This week’s blog post is dedicated to one of my oldest and closest friends, who is about to embark on the experience of a lifetime so most of this will be directed to her but, hey you other people might get something from it! Bon voyage, Helen!
The months that lead up to my move to Barcelona were nothing particularly unusual or anxiety inducing. I had been accepted for my TEFL course way back in the February and wasn’t actually leaving until the end of September, it was all so far away. Four weeks before I was set to leave with flights booked, course paid for and accommodation sorted I still wasn’t quite feeling it, it didn’t really feel like I was leaving to start a new life in a new place where I knew nobody but that’s what was about to happen. It wasn’t until the few days before my flight that nerves set in, mostly just my fear of flying to be honest because really, deep down I was just excited.
In the time that lead up to me leaving I had so many people call me brave for doing such a thing and ask me if I was scared and I thought it was odd at first that I kept getting asked these things because I wanted to do this. That is why I applied for it in the first place and planned it all meticulously for months before I even applied for my course. This is what is important to remember about times like this, times where you are about to throw yourself into the unknown and feel that twinge of nervousness. You have to remind yourself that no one is forcing you to do this, you chose to do this and in a year from now you’re going to get to say to people who you have travelled to all these amazing places, met some incredible people and maybe best of all, you got paid for it at the same time. Doing something like moving to another country, travelling or (as you’re going to do, Hel) working on a cruise ship is going to be one of those things that you look back and realise how it helped shape you and make you grow. Isn’t that insane? Isn’t that beyond exciting to know what lies ahead of you is not only going to give you some unforgettable memories but serve as a way to better yourself even more?
Personally, I know that I felt like I had already come so far before my own little adventure; I wasn’t sure how much further I really had to go from there but experiences like this will propel you towards who you are meant to be, that best version of you, in ways you cannot fathom yet. You are going to have a wonderful time, I can guarantee you that and I can also guarantee that home will still be waiting for you when you return and we will all be loving and missing you from it.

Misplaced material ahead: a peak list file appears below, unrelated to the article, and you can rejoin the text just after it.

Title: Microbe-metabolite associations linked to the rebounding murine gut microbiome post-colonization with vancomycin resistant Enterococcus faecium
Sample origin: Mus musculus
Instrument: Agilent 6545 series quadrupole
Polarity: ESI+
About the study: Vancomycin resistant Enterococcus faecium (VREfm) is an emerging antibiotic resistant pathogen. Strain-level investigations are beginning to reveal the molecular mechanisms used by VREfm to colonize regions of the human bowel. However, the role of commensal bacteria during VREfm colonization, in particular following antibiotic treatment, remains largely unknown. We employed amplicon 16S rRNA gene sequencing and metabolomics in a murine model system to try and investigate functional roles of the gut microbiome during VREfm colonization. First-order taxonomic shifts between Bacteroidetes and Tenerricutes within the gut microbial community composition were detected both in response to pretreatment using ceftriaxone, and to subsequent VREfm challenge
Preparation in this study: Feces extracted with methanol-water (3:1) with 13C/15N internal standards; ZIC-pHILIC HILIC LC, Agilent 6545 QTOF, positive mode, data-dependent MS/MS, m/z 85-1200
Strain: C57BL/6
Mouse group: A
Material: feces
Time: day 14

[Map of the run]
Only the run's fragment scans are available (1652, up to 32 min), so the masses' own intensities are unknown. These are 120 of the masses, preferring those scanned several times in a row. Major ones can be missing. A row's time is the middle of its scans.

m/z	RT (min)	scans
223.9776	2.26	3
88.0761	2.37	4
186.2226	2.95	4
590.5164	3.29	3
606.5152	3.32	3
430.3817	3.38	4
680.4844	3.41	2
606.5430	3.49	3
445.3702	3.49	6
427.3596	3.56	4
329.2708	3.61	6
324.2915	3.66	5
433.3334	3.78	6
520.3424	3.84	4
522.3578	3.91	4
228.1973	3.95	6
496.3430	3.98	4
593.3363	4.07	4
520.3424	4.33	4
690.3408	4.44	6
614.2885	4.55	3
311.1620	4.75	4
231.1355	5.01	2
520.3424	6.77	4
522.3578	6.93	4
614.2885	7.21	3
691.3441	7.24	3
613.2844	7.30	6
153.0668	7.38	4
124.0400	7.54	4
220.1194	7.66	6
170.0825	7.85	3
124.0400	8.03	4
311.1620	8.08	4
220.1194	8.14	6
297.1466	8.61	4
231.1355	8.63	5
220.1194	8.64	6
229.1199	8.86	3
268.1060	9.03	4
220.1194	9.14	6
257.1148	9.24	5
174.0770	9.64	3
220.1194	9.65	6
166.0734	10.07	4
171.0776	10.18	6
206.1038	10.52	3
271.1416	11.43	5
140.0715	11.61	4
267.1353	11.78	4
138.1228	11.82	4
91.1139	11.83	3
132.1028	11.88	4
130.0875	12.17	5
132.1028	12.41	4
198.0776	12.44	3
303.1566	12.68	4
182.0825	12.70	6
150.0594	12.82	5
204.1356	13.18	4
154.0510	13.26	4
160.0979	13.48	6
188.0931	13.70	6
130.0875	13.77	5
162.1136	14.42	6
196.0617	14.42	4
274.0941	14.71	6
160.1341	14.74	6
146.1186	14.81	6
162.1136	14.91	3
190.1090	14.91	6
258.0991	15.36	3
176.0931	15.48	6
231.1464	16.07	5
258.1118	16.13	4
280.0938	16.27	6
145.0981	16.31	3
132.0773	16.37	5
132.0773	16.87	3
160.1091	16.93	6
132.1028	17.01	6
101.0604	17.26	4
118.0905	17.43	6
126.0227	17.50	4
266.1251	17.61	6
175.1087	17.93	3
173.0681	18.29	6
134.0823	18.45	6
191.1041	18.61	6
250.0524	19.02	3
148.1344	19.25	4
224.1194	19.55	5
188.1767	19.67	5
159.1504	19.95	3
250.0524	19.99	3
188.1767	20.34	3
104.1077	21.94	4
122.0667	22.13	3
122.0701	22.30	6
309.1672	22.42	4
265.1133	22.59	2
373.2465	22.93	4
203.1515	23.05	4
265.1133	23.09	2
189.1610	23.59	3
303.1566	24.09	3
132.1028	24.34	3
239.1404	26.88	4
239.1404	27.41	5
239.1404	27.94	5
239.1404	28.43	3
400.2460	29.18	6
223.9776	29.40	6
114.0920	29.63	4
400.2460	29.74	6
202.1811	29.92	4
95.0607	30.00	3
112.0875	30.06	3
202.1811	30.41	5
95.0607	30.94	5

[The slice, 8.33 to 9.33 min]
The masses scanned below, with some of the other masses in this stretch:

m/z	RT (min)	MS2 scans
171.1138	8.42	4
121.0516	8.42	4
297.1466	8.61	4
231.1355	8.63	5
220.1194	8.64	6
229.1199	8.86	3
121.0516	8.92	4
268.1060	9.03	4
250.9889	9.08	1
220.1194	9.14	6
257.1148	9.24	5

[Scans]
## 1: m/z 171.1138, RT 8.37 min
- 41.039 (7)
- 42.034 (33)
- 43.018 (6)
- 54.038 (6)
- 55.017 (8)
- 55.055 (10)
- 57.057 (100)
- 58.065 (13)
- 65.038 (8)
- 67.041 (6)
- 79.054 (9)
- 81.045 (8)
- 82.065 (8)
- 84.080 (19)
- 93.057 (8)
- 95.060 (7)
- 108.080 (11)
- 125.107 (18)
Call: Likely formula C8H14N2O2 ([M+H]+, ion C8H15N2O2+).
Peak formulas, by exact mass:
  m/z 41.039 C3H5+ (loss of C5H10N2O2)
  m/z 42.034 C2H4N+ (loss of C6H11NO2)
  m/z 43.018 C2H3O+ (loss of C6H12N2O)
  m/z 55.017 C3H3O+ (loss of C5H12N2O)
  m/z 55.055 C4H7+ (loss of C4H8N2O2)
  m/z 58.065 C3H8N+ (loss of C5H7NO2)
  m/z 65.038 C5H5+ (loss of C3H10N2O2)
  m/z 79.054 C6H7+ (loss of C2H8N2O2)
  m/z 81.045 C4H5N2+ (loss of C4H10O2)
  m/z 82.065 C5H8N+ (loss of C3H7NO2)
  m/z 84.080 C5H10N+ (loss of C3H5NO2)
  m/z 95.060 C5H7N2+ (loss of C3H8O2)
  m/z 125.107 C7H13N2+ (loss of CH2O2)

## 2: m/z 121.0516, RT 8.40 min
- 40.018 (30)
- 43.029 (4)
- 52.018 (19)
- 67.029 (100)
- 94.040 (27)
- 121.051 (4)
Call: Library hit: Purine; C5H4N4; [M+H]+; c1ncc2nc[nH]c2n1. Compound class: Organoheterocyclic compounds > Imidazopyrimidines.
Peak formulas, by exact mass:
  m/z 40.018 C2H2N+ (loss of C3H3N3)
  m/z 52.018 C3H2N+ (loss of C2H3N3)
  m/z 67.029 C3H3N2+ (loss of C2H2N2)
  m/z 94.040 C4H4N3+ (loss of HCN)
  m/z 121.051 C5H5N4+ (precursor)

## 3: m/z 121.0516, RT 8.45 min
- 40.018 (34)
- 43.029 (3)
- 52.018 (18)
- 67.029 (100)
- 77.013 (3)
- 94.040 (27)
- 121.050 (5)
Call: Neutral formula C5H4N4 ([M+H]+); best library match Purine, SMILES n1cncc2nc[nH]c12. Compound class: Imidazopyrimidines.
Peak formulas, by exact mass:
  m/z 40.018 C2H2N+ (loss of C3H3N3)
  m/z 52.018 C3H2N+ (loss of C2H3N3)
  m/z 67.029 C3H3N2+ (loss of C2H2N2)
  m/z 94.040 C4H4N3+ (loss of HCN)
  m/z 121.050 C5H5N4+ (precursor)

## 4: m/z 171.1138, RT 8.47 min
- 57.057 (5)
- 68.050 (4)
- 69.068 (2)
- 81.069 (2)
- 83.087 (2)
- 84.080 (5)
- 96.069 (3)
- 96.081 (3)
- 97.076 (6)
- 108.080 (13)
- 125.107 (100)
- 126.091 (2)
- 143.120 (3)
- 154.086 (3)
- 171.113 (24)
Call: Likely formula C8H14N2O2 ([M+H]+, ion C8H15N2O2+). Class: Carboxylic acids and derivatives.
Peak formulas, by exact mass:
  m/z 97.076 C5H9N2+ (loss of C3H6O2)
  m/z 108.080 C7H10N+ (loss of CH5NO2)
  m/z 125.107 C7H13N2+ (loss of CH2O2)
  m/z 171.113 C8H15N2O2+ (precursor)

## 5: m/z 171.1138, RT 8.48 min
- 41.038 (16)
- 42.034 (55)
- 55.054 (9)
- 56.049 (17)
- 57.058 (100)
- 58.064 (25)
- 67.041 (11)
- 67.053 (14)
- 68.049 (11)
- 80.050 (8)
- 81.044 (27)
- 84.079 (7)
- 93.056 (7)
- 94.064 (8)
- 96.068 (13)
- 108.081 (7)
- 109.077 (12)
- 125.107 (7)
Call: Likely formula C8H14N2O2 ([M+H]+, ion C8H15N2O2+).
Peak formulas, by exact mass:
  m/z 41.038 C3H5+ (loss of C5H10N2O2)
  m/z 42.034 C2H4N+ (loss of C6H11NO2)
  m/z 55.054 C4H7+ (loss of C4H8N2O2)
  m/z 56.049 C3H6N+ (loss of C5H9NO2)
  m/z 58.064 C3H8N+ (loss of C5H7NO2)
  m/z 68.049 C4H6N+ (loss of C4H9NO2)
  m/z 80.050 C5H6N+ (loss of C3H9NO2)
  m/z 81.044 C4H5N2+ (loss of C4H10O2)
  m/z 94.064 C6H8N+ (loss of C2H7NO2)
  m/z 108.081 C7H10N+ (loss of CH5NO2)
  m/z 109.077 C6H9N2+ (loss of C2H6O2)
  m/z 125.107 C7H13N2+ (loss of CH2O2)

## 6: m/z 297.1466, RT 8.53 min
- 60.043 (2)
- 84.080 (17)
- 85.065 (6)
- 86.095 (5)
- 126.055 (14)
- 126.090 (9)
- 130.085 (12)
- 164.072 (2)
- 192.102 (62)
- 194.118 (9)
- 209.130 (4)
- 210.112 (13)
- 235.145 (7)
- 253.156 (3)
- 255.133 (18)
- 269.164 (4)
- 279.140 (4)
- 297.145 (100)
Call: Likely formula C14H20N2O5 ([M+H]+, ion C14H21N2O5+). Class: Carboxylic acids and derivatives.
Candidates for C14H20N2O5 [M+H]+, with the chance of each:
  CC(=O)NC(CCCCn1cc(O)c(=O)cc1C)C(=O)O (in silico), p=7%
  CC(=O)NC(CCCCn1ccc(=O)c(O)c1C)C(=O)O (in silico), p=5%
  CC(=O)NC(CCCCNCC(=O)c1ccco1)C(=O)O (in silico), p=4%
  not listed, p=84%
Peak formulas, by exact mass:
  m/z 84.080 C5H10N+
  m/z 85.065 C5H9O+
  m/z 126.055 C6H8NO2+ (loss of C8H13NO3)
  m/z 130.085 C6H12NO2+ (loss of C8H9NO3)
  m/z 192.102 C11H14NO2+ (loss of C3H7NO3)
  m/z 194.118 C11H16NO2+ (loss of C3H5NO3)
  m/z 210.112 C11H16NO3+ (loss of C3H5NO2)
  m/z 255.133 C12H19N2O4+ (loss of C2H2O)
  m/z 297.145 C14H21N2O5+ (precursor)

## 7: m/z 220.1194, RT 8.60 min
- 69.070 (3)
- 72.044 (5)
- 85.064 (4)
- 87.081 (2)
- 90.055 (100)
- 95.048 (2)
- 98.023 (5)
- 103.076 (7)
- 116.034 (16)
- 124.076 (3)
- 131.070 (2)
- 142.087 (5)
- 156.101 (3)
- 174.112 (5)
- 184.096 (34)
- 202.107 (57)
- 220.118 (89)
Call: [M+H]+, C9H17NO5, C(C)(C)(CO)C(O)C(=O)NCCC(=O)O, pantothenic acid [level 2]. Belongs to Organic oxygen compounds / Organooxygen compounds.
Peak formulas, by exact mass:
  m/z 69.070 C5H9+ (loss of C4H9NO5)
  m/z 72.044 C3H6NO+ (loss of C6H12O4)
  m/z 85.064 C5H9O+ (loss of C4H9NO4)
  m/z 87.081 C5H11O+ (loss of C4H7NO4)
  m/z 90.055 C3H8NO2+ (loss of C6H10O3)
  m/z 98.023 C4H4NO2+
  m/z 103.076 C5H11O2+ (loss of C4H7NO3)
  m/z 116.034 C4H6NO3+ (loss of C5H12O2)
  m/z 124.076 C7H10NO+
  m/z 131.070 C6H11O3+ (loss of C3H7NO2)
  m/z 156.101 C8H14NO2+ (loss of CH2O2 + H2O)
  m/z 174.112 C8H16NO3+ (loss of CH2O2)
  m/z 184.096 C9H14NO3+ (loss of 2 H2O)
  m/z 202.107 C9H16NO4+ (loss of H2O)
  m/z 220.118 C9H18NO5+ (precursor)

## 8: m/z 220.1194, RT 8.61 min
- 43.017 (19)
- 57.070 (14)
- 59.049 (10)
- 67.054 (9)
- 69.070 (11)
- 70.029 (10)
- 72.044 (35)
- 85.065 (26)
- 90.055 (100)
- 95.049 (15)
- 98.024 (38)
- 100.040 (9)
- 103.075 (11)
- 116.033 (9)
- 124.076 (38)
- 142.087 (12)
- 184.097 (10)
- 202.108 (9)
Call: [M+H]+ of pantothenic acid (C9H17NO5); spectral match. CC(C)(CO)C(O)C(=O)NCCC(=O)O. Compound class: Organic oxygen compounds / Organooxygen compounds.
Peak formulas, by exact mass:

It won’t be news to any of you that I am not a theatre critic so don’t be expecting some in-depth review of the writing and the acting that I was lucky enough to enjoy on Saturday night – this is more just about the group and the evening. If you haven’t been to or heard of The Brink before its a community cafe and Liverpool’s first dry bar, which does make it’s location a little ironic as it is a stones throw away from the bulk of Liverpool’s clubs, bars and nighttime spots. Continue reading Liverpool Playwrights at The Brink
I know I teased you all with a big announcement last week and then I was unable to tell you but now I can! About a month ago I saw a call for submissions for a new literary magazine, called Salomé, for emerging female writers. Serendipitously, I had a piece of short fiction that I worked on whilst at university and had recently revisited to fine tune it. Being quite proud of this small piece of work, I sent it in for consideration because there was the promise of receiving feedback regardless of whether you were selected or not and I wanted to know if my writing was going in a good direction.
Continue reading I can finally tell you all…
Sometimes I doodle how I feel
I think anyone who has ever undertaken any kind of writing (even essays at university and such) faces two kinds of dread; the first being that of looking at a blank page and wondering how you’ll ever start and the second, being when you’ve left a piece of writing unfinished for a long time and know you have to go back to it. For me both of these happened with my dissertation that has now evolved into the novel I am working on. The project began at the end of my second year with writing my proposal, giving me the entire summer to do appropriate research and time to think about how my ideas would mesh together. We came back to university, were given out dissertation tutors and then it took me 2 months more to actually start writing thanks to a weekend writing retreat in Whitby organised by my univeristy so I was sort of forced into starting my piece. Despite the pressure, the deadlines you face in education do push you into producing work but what about after university? You’d think that once university is over and the pressure is off that writing would become more freeing and enjoyable again but then months pass by without you producing anything of note and that project you spent so much time on is just sitting in a folder on your computer that mocks you with the “date last modified” telling you how long you’ve ignored it. Continue reading 5 Tips on How to Return to That Piece of Writing You’re Avoiding